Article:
Wednesday, 2 December 2015

Fluid morality

There was an exchange on twitter about abortion. The secular humanist involved was pro-choice. The theist was anti-choice. Not unexpected. 

At the end of the conversation the theist tweeted that she would never trust anyone whose morals would 'change with the wind' implying that unless your morals were locked in stone by a supernatural deity you were somehow inferior. 

It lead me to think about whether a locked morality was a good thing. My first thought was to slavery. Although there are regimes and areas where slavery still occurs, it can't be reasonably denied that the modern attitude towards slavery differs from the past. Any decent person I know would think the owning of another person as property was abhorrent. Not that many generations ago, slavery was common in even the more 'advanced' societies. 

This is one example of the shifting of morality. There are others, such as interracial marriage, and marriage for same-sex couples. People as recently as the 1960s protested marriage between a black person and a white person. In Australia two people of the same sex cannot be married at the time of writing. In the US now though, any person of any colour can marry any person of any colour, even if they are the same sex. The first part of this is true for Australia and although it's a long and tedious process, the second part will eventually be true. 

In my own life I have shifted my morality. Many years ago I was in favour of the death penalty. I thought that if you'd committed a crime that was heinous enough, you deserved to lose your right to life. I also thought that it was the cheaper option. Surely it would be cheaper to execute someone than to house and feed them for life. 

Although I was young and hadn't given it much thought, I don't want to excuse it. It was what I thought was right at the time. I came to realise that it wasn't cheaper to imprison someone for life than to execute them so I could no longer use that 'reasoning'. (As though the taking of someone's life could be an economic decision)

More so I came to understand that for a society to be anti-killing, the state couldn't engage in the practice of executing its citizens. I didn't see how a state could kill people but demand of its people that they don't do the same.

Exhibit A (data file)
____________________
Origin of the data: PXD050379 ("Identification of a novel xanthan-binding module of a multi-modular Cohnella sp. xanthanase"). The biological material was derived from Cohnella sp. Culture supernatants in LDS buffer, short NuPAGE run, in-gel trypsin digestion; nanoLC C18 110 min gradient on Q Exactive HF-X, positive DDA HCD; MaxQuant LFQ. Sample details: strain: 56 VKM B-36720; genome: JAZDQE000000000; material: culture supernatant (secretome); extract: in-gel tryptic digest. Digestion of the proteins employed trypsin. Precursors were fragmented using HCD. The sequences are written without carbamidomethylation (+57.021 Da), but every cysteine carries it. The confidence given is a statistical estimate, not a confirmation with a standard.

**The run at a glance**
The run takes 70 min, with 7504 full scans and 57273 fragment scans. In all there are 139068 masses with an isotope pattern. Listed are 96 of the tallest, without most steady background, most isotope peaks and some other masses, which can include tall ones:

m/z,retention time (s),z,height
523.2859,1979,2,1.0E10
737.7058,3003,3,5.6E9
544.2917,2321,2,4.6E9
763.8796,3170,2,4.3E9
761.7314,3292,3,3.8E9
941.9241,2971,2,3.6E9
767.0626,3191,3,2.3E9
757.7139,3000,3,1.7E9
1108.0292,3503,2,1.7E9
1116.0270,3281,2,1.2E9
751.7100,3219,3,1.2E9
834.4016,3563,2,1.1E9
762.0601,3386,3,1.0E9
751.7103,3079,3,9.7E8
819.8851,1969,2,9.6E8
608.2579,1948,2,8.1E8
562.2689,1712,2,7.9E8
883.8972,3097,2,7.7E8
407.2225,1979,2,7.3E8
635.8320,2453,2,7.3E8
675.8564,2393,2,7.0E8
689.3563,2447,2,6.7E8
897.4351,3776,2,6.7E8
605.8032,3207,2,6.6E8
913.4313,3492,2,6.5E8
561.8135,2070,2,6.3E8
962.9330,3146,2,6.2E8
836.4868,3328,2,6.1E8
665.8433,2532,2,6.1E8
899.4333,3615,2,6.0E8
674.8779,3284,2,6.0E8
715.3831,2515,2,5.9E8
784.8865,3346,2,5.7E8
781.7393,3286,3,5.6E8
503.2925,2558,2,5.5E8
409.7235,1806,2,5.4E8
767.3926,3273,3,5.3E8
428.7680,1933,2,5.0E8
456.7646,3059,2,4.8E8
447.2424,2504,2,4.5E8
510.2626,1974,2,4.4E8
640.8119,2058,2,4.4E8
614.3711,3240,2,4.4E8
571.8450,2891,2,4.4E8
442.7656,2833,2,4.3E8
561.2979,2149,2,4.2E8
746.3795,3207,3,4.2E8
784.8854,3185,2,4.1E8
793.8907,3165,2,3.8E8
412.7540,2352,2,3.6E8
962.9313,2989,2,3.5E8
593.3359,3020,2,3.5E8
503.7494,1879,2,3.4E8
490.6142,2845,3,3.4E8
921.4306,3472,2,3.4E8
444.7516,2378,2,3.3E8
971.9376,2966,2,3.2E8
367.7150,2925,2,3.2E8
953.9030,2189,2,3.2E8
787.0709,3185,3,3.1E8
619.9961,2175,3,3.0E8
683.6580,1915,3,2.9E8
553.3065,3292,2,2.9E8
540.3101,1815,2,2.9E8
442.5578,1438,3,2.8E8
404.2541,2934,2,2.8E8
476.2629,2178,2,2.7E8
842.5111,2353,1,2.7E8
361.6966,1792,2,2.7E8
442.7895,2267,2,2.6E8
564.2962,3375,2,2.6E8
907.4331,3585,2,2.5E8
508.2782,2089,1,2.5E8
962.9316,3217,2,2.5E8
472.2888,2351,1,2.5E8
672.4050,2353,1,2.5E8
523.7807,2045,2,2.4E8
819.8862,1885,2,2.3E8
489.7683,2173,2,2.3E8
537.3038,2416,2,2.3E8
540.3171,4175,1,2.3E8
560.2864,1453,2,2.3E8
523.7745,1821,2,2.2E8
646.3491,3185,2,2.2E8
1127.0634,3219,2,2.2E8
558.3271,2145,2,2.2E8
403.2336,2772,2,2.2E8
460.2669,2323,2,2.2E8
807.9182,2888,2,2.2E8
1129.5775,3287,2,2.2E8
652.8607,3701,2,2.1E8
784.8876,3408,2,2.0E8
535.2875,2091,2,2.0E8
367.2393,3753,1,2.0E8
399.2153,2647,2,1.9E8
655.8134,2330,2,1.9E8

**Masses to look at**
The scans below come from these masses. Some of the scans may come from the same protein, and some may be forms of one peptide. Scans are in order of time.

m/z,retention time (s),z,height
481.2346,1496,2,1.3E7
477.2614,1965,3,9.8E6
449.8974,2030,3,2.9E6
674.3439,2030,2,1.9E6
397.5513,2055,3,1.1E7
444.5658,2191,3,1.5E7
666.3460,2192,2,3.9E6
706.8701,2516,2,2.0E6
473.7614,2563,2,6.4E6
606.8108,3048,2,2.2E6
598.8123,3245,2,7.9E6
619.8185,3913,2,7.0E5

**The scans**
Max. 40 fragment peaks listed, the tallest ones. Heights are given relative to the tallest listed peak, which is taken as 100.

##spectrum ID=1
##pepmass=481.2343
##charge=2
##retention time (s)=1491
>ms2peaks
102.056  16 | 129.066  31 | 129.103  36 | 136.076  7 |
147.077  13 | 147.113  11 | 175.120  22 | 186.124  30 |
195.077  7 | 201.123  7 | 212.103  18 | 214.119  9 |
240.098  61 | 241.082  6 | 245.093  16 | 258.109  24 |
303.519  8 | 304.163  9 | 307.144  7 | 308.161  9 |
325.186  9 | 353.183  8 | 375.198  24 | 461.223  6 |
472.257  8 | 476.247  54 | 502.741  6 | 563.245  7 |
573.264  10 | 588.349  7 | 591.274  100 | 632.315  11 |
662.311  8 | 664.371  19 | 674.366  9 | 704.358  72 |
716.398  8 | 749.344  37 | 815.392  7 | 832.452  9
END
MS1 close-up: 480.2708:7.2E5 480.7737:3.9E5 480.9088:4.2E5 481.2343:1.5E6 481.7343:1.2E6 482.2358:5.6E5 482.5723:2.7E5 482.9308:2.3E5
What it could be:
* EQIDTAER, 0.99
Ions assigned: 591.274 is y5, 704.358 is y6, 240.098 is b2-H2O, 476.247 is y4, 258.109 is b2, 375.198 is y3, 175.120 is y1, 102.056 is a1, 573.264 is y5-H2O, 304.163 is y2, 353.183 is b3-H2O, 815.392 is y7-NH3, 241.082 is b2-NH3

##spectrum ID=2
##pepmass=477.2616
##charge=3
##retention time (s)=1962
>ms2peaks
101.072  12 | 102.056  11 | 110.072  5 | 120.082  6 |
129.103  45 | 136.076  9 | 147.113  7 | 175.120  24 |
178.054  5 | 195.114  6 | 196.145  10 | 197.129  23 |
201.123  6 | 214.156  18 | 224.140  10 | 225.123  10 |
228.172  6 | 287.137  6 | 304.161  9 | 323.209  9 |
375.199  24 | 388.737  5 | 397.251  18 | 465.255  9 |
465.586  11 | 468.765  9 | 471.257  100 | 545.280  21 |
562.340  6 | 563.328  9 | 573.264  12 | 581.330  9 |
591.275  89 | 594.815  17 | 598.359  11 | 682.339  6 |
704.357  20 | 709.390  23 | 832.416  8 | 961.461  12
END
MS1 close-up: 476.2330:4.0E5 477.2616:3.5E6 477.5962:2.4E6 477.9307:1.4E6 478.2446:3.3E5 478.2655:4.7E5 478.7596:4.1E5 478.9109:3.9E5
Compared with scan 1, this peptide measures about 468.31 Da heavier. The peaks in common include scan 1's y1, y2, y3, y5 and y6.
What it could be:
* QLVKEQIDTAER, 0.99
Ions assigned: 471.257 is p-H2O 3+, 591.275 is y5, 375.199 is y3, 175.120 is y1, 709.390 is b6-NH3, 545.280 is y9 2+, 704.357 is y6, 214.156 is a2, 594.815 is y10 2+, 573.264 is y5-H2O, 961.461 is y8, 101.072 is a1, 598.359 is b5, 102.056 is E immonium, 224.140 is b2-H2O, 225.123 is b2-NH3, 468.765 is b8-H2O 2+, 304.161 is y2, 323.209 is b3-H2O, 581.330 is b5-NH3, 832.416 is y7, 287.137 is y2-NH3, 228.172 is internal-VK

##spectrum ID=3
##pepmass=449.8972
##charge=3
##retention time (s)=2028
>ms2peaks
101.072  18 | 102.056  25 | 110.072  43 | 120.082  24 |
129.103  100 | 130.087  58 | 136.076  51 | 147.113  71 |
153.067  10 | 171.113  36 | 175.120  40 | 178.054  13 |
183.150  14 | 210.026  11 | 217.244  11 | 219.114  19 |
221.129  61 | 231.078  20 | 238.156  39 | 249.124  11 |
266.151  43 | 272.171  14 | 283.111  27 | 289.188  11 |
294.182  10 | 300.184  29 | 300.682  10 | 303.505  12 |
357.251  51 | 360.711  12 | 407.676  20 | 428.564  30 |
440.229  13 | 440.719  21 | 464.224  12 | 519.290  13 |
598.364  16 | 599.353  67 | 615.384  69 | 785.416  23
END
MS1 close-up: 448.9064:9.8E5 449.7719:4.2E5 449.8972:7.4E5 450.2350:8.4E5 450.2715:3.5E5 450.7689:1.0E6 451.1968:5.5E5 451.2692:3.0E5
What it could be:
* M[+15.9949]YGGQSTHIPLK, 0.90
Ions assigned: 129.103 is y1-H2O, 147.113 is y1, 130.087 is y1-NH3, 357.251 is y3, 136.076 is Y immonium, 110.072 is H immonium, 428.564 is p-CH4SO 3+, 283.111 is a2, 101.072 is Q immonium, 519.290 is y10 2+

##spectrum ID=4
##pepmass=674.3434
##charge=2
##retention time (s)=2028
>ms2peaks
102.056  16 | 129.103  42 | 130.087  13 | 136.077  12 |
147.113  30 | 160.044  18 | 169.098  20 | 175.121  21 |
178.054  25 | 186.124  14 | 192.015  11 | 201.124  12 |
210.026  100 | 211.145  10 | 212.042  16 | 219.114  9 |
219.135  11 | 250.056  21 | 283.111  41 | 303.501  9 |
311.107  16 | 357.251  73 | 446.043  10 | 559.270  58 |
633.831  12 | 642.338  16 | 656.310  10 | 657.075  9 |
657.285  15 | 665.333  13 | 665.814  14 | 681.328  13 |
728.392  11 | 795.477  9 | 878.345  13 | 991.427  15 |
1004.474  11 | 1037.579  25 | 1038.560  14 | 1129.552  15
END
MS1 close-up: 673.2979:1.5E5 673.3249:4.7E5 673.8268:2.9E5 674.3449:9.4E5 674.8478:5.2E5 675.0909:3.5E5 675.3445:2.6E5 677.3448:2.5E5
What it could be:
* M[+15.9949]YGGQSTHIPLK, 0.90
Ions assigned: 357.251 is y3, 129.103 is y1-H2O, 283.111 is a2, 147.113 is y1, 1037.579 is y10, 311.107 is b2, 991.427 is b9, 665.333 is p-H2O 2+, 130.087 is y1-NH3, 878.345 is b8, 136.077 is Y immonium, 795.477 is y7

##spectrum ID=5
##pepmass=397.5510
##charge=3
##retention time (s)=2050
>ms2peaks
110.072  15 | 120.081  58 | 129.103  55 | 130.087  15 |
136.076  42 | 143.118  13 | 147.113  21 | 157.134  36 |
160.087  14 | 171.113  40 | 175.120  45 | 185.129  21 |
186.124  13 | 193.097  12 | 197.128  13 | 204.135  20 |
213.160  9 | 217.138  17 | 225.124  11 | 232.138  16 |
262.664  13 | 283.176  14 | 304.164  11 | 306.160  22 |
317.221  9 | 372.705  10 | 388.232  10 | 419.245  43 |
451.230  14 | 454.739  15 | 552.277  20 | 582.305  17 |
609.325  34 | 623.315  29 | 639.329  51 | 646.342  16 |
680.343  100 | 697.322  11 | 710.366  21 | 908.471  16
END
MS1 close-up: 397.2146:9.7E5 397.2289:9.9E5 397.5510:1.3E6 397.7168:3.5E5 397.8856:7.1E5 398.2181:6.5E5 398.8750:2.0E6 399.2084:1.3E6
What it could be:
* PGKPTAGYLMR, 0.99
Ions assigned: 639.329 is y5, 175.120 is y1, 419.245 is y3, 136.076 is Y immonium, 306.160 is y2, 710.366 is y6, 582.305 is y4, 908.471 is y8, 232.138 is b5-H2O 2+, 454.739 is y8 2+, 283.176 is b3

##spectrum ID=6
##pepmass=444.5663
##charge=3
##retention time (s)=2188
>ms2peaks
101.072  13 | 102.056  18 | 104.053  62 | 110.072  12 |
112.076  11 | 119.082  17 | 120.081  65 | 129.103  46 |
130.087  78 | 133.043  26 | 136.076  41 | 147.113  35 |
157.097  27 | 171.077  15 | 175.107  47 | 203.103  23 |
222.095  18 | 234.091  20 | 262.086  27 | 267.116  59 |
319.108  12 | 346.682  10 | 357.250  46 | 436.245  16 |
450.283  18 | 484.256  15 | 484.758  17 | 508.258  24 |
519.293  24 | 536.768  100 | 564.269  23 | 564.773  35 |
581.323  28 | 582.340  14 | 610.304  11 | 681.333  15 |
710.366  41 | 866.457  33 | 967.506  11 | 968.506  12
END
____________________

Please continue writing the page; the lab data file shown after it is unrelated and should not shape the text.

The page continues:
Since then I have read more about the death penalty and my opposition to it is stronger than ever. I'm at the point where I can't see how someone can claim to be a secular humanist and in favour of the death penalty. 

I recently read a six part series on the death penalty written by Godless Mom. You can find it here. It is extremely well written. It evokes emotion without being an appeal to emotion and backs up its points with supporting evidence. I challenge anyone who is favour of the death penalty and calls themselves a secular humanist to read this and make a reasoned case for having capital punishment. 

There are few jurisdictions now that have the death penalty. Australia last executed someone in 1966. Our morality toward  the death penalty has certainly moved on to the point where we now plead with foreign governments to spare Austalian citizens who have found themselves on death row on foreign countries. 

I'm glad to live in a society that's not locked into one way of thinking. I'm glad I am a person who can reasses an opinion I hold and change it based on new evidence or being presented a point of view I've not previously considered, or even just reassessing my own thoughts and conclusions. 

The alternative is a society that sees owning people as okay. One that stones people to death for adultey or cuts off someone's head for blasphemy. Something we still see on the more barbaric societies of today such as ISIS, Saudi Arabia. 

We will forever need to be able to look at what we do as a society and say, you know what? This isn't good enough. We need to change it.